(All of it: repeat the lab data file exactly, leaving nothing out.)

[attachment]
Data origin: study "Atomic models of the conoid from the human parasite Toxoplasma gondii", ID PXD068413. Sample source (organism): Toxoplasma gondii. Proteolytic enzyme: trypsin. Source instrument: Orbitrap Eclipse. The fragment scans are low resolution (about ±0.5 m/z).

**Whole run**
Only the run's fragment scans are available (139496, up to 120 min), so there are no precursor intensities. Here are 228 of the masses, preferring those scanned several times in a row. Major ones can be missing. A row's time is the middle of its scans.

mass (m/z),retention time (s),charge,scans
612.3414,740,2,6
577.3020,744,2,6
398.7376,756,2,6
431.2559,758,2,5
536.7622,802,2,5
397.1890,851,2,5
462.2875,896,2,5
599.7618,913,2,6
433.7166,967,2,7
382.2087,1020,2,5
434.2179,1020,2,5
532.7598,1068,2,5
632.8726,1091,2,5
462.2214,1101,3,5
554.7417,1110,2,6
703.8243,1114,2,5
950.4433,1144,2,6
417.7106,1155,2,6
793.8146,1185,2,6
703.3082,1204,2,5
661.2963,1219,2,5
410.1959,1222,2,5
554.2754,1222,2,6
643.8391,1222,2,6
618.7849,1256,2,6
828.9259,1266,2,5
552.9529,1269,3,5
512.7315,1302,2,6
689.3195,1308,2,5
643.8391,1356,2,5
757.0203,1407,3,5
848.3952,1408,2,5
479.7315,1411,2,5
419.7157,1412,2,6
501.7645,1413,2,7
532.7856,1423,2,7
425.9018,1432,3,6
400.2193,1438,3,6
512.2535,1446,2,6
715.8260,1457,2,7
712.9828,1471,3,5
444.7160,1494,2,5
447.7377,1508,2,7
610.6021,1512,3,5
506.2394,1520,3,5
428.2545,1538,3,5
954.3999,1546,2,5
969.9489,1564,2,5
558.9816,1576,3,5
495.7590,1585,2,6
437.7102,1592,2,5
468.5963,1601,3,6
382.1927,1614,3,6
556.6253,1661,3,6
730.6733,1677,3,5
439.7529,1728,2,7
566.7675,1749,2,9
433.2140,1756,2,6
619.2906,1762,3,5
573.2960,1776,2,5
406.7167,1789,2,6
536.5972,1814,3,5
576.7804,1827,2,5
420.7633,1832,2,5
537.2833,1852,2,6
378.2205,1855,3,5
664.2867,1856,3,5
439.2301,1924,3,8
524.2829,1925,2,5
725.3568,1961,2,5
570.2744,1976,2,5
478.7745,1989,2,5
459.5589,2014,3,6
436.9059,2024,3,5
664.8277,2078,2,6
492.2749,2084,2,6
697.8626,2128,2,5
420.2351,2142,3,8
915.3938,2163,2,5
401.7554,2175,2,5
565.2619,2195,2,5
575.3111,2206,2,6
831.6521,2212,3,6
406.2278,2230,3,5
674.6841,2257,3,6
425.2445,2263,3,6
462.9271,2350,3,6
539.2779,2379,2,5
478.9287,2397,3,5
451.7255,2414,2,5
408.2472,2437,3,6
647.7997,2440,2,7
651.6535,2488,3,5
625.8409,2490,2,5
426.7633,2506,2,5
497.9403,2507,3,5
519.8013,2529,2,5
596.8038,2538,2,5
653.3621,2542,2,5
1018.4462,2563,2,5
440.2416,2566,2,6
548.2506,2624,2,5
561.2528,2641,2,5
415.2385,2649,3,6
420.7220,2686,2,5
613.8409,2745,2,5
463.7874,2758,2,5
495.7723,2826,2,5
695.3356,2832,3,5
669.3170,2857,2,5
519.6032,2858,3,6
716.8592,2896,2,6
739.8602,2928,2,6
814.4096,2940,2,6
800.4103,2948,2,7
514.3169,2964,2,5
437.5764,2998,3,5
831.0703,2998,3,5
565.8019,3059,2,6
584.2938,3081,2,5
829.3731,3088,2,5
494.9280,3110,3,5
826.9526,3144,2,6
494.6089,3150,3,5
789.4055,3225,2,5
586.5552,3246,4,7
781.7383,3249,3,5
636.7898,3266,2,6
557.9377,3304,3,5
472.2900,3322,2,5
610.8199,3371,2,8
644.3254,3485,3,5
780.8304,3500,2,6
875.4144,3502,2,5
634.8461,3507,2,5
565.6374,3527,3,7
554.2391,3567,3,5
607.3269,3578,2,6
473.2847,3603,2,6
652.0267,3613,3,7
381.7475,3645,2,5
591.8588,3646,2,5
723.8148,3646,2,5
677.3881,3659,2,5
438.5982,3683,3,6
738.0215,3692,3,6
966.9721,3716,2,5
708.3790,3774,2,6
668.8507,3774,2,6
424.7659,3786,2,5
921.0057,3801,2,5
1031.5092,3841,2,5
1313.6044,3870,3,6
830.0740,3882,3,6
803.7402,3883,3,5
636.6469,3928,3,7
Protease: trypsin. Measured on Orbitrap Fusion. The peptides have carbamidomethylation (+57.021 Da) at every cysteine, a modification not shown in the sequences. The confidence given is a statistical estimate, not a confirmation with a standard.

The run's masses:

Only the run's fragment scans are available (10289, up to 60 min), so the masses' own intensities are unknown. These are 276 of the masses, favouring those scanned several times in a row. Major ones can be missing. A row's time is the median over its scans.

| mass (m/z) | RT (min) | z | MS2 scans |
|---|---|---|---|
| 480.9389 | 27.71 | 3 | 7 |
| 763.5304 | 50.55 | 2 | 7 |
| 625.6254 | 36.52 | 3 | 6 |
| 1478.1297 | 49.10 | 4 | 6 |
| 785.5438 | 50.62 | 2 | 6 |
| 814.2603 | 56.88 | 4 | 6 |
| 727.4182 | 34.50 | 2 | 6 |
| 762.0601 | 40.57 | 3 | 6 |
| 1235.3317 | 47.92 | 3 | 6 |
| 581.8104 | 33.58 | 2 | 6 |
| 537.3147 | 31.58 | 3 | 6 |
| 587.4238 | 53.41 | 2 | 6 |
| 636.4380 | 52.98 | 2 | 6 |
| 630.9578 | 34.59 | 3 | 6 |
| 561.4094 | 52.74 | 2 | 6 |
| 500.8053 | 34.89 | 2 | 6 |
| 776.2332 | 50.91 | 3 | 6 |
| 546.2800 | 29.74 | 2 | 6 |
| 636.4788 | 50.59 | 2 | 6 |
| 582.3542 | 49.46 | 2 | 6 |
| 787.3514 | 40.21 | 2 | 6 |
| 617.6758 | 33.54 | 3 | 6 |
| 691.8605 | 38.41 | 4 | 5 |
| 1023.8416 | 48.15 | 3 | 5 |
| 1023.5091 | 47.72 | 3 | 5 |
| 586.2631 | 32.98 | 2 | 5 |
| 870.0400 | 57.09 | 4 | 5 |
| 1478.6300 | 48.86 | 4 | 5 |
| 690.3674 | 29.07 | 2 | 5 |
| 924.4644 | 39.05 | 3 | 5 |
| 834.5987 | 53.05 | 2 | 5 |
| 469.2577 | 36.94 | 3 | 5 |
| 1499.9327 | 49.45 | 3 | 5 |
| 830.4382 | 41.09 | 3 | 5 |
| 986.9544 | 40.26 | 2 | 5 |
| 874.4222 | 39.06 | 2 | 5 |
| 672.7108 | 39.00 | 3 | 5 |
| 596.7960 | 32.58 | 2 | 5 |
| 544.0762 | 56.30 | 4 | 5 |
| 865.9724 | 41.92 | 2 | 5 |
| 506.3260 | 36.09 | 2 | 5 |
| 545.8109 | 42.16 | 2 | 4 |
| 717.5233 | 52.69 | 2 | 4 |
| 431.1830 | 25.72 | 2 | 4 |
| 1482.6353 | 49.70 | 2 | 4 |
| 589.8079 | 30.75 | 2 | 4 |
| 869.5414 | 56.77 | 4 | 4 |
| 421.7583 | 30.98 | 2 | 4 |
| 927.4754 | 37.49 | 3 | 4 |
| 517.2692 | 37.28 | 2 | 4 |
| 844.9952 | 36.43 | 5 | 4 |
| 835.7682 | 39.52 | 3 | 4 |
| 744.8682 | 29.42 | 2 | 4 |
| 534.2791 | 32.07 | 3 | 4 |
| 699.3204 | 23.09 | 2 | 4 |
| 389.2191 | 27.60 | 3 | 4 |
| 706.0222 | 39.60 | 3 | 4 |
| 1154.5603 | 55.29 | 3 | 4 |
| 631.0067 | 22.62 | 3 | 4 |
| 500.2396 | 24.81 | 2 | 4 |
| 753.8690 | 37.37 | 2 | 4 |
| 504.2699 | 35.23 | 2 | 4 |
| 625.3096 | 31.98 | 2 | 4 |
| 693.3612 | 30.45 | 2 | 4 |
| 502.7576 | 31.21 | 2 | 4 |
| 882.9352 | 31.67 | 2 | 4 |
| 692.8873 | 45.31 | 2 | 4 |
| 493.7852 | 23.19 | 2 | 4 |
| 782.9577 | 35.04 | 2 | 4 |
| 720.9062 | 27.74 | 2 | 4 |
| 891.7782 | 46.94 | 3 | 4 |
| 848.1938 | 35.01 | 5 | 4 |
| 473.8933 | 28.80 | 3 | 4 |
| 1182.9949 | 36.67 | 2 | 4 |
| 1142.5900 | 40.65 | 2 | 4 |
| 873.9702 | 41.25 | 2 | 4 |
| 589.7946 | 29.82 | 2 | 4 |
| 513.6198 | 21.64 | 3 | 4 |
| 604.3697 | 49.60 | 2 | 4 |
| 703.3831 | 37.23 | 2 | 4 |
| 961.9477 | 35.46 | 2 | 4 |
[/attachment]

Data origin: study "Atomic models of the conoid from the human parasite Toxoplasma gondii", ID PXD068413. Sample source (organism): Toxoplasma gondii. Proteolytic enzyme: trypsin. Source instrument: Orbitrap Eclipse. The fragment scans are low resolution (about ±0.5 m/z).

**Whole run**
Only the run's fragment scans are available (139496, up to 120 min), so there are no precursor intensities. Here are 228 of the masses, preferring those scanned several times in a row. Major ones can be missing. A row's time is the middle of its scans.

mass (m/z),retention time (s),charge,scans
612.3414,740,2,6
577.3020,744,2,6
398.7376,756,2,6
431.2559,758,2,5
536.7622,802,2,5
397.1890,851,2,5
462.2875,896,2,5
599.7618,913,2,6
433.7166,967,2,7
382.2087,1020,2,5
434.2179,1020,2,5
532.7598,1068,2,5
632.8726,1091,2,5
462.2214,1101,3,5
554.7417,1110,2,6
703.8243,1114,2,5
950.4433,1144,2,6
417.7106,1155,2,6
793.8146,1185,2,6
703.3082,1204,2,5
661.2963,1219,2,5
410.1959,1222,2,5
554.2754,1222,2,6
643.8391,1222,2,6
618.7849,1256,2,6
828.9259,1266,2,5
552.9529,1269,3,5
512.7315,1302,2,6
689.3195,1308,2,5
643.8391,1356,2,5
757.0203,1407,3,5
848.3952,1408,2,5
479.7315,1411,2,5
419.7157,1412,2,6
501.7645,1413,2,7
532.7856,1423,2,7
425.9018,1432,3,6
400.2193,1438,3,6
512.2535,1446,2,6
715.8260,1457,2,7
712.9828,1471,3,5
444.7160,1494,2,5
447.7377,1508,2,7
610.6021,1512,3,5
506.2394,1520,3,5
428.2545,1538,3,5
954.3999,1546,2,5
969.9489,1564,2,5
558.9816,1576,3,5
495.7590,1585,2,6
437.7102,1592,2,5
468.5963,1601,3,6
382.1927,1614,3,6
556.6253,1661,3,6
730.6733,1677,3,5
439.7529,1728,2,7
566.7675,1749,2,9
433.2140,1756,2,6
619.2906,1762,3,5
573.2960,1776,2,5
406.7167,1789,2,6
536.5972,1814,3,5
576.7804,1827,2,5
420.7633,1832,2,5
537.2833,1852,2,6
378.2205,1855,3,5
664.2867,1856,3,5
439.2301,1924,3,8
524.2829,1925,2,5
725.3568,1961,2,5
570.2744,1976,2,5
478.7745,1989,2,5
459.5589,2014,3,6
436.9059,2024,3,5
664.8277,2078,2,6
492.2749,2084,2,6
697.8626,2128,2,5
420.2351,2142,3,8
915.3938,2163,2,5
401.7554,2175,2,5
565.2619,2195,2,5
575.3111,2206,2,6
831.6521,2212,3,6
406.2278,2230,3,5
674.6841,2257,3,6
425.2445,2263,3,6
462.9271,2350,3,6
539.2779,2379,2,5
478.9287,2397,3,5
451.7255,2414,2,5
408.2472,2437,3,6
647.7997,2440,2,7
651.6535,2488,3,5
625.8409,2490,2,5
426.7633,2506,2,5
497.9403,2507,3,5
519.8013,2529,2,5
596.8038,2538,2,5
653.3621,2542,2,5
1018.4462,2563,2,5
440.2416,2566,2,6
548.2506,2624,2,5
561.2528,2641,2,5
415.2385,2649,3,6
420.7220,2686,2,5
613.8409,2745,2,5
463.7874,2758,2,5
495.7723,2826,2,5
695.3356,2832,3,5
669.3170,2857,2,5
519.6032,2858,3,6
716.8592,2896,2,6
739.8602,2928,2,6
814.4096,2940,2,6
800.4103,2948,2,7
514.3169,2964,2,5
437.5764,2998,3,5
831.0703,2998,3,5
565.8019,3059,2,6
584.2938,3081,2,5
829.3731,3088,2,5
494.9280,3110,3,5
826.9526,3144,2,6
494.6089,3150,3,5
789.4055,3225,2,5
586.5552,3246,4,7
781.7383,3249,3,5
636.7898,3266,2,6
557.9377,3304,3,5
472.2900,3322,2,5
610.8199,3371,2,8
644.3254,3485,3,5
780.8304,3500,2,6
875.4144,3502,2,5
634.8461,3507,2,5
565.6374,3527,3,7
554.2391,3567,3,5
607.3269,3578,2,6
473.2847,3603,2,6
652.0267,3613,3,7
381.7475,3645,2,5
591.8588,3646,2,5
723.8148,3646,2,5
677.3881,3659,2,5
438.5982,3683,3,6
738.0215,3692,3,6
966.9721,3716,2,5
708.3790,3774,2,6
668.8507,3774,2,6
424.7659,3786,2,5
921.0057,3801,2,5
1031.5092,3841,2,5
1313.6044,3870,3,6
830.0740,3882,3,6
803.7402,3883,3,5
636.6469,3928,3,7
Protease: trypsin. Measured on Orbitrap Fusion. The peptides have carbamidomethylation (+57.021 Da) at every cysteine, a modification not shown in the sequences. The confidence given is a statistical estimate, not a confirmation with a standard.

The run's masses:

Only the run's fragment scans are available (10289, up to 60 min), so the masses' own intensities are unknown. These are 276 of the masses, favouring those scanned several times in a row. Major ones can be missing. A row's time is the median over its scans.

| mass (m/z) | RT (min) | z | MS2 scans |
|---|---|---|---|
| 480.9389 | 27.71 | 3 | 7 |
| 763.5304 | 50.55 | 2 | 7 |
| 625.6254 | 36.52 | 3 | 6 |
| 1478.1297 | 49.10 | 4 | 6 |
| 785.5438 | 50.62 | 2 | 6 |
| 814.2603 | 56.88 | 4 | 6 |
| 727.4182 | 34.50 | 2 | 6 |
| 762.0601 | 40.57 | 3 | 6 |
| 1235.3317 | 47.92 | 3 | 6 |
| 581.8104 | 33.58 | 2 | 6 |
| 537.3147 | 31.58 | 3 | 6 |
| 587.4238 | 53.41 | 2 | 6 |
| 636.4380 | 52.98 | 2 | 6 |
| 630.9578 | 34.59 | 3 | 6 |
| 561.4094 | 52.74 | 2 | 6 |
| 500.8053 | 34.89 | 2 | 6 |
| 776.2332 | 50.91 | 3 | 6 |
| 546.2800 | 29.74 | 2 | 6 |
| 636.4788 | 50.59 | 2 | 6 |
| 582.3542 | 49.46 | 2 | 6 |
| 787.3514 | 40.21 | 2 | 6 |
| 617.6758 | 33.54 | 3 | 6 |
| 691.8605 | 38.41 | 4 | 5 |
| 1023.8416 | 48.15 | 3 | 5 |
| 1023.5091 | 47.72 | 3 | 5 |
| 586.2631 | 32.98 | 2 | 5 |
| 870.0400 | 57.09 | 4 | 5 |
| 1478.6300 | 48.86 | 4 | 5 |
| 690.3674 | 29.07 | 2 | 5 |
| 924.4644 | 39.05 | 3 | 5 |
| 834.5987 | 53.05 | 2 | 5 |
| 469.2577 | 36.94 | 3 | 5 |
| 1499.9327 | 49.45 | 3 | 5 |
| 830.4382 | 41.09 | 3 | 5 |
| 986.9544 | 40.26 | 2 | 5 |
| 874.4222 | 39.06 | 2 | 5 |
| 672.7108 | 39.00 | 3 | 5 |
| 596.7960 | 32.58 | 2 | 5 |
| 544.0762 | 56.30 | 4 | 5 |
| 865.9724 | 41.92 | 2 | 5 |
| 506.3260 | 36.09 | 2 | 5 |
| 545.8109 | 42.16 | 2 | 4 |
| 717.5233 | 52.69 | 2 | 4 |
| 431.1830 | 25.72 | 2 | 4 |
| 1482.6353 | 49.70 | 2 | 4 |
| 589.8079 | 30.75 | 2 | 4 |
| 869.5414 | 56.77 | 4 | 4 |
| 421.7583 | 30.98 | 2 | 4 |
| 927.4754 | 37.49 | 3 | 4 |
| 517.2692 | 37.28 | 2 | 4 |
| 844.9952 | 36.43 | 5 | 4 |
| 835.7682 | 39.52 | 3 | 4 |
| 744.8682 | 29.42 | 2 | 4 |
| 534.2791 | 32.07 | 3 | 4 |
| 699.3204 | 23.09 | 2 | 4 |
| 389.2191 | 27.60 | 3 | 4 |
| 706.0222 | 39.60 | 3 | 4 |
| 1154.5603 | 55.29 | 3 | 4 |
| 631.0067 | 22.62 | 3 | 4 |
| 500.2396 | 24.81 | 2 | 4 |
| 753.8690 | 37.37 | 2 | 4 |
| 504.2699 | 35.23 | 2 | 4 |
| 625.3096 | 31.98 | 2 | 4 |
| 693.3612 | 30.45 | 2 | 4 |
| 502.7576 | 31.21 | 2 | 4 |
| 882.9352 | 31.67 | 2 | 4 |
| 692.8873 | 45.31 | 2 | 4 |
| 493.7852 | 23.19 | 2 | 4 |
| 782.9577 | 35.04 | 2 | 4 |
| 720.9062 | 27.74 | 2 | 4 |
| 891.7782 | 46.94 | 3 | 4 |
| 848.1938 | 35.01 | 5 | 4 |
| 473.8933 | 28.80 | 3 | 4 |
| 1182.9949 | 36.67 | 2 | 4 |
| 1142.5900 | 40.65 | 2 | 4 |
| 873.9702 | 41.25 | 2 | 4 |
| 589.7946 | 29.82 | 2 | 4 |
| 513.6198 | 21.64 | 3 | 4 |
| 604.3697 | 49.60 | 2 | 4 |
| 703.3831 | 37.23 | 2 | 4 |
| 961.9477 | 35.46 | 2 | 4 |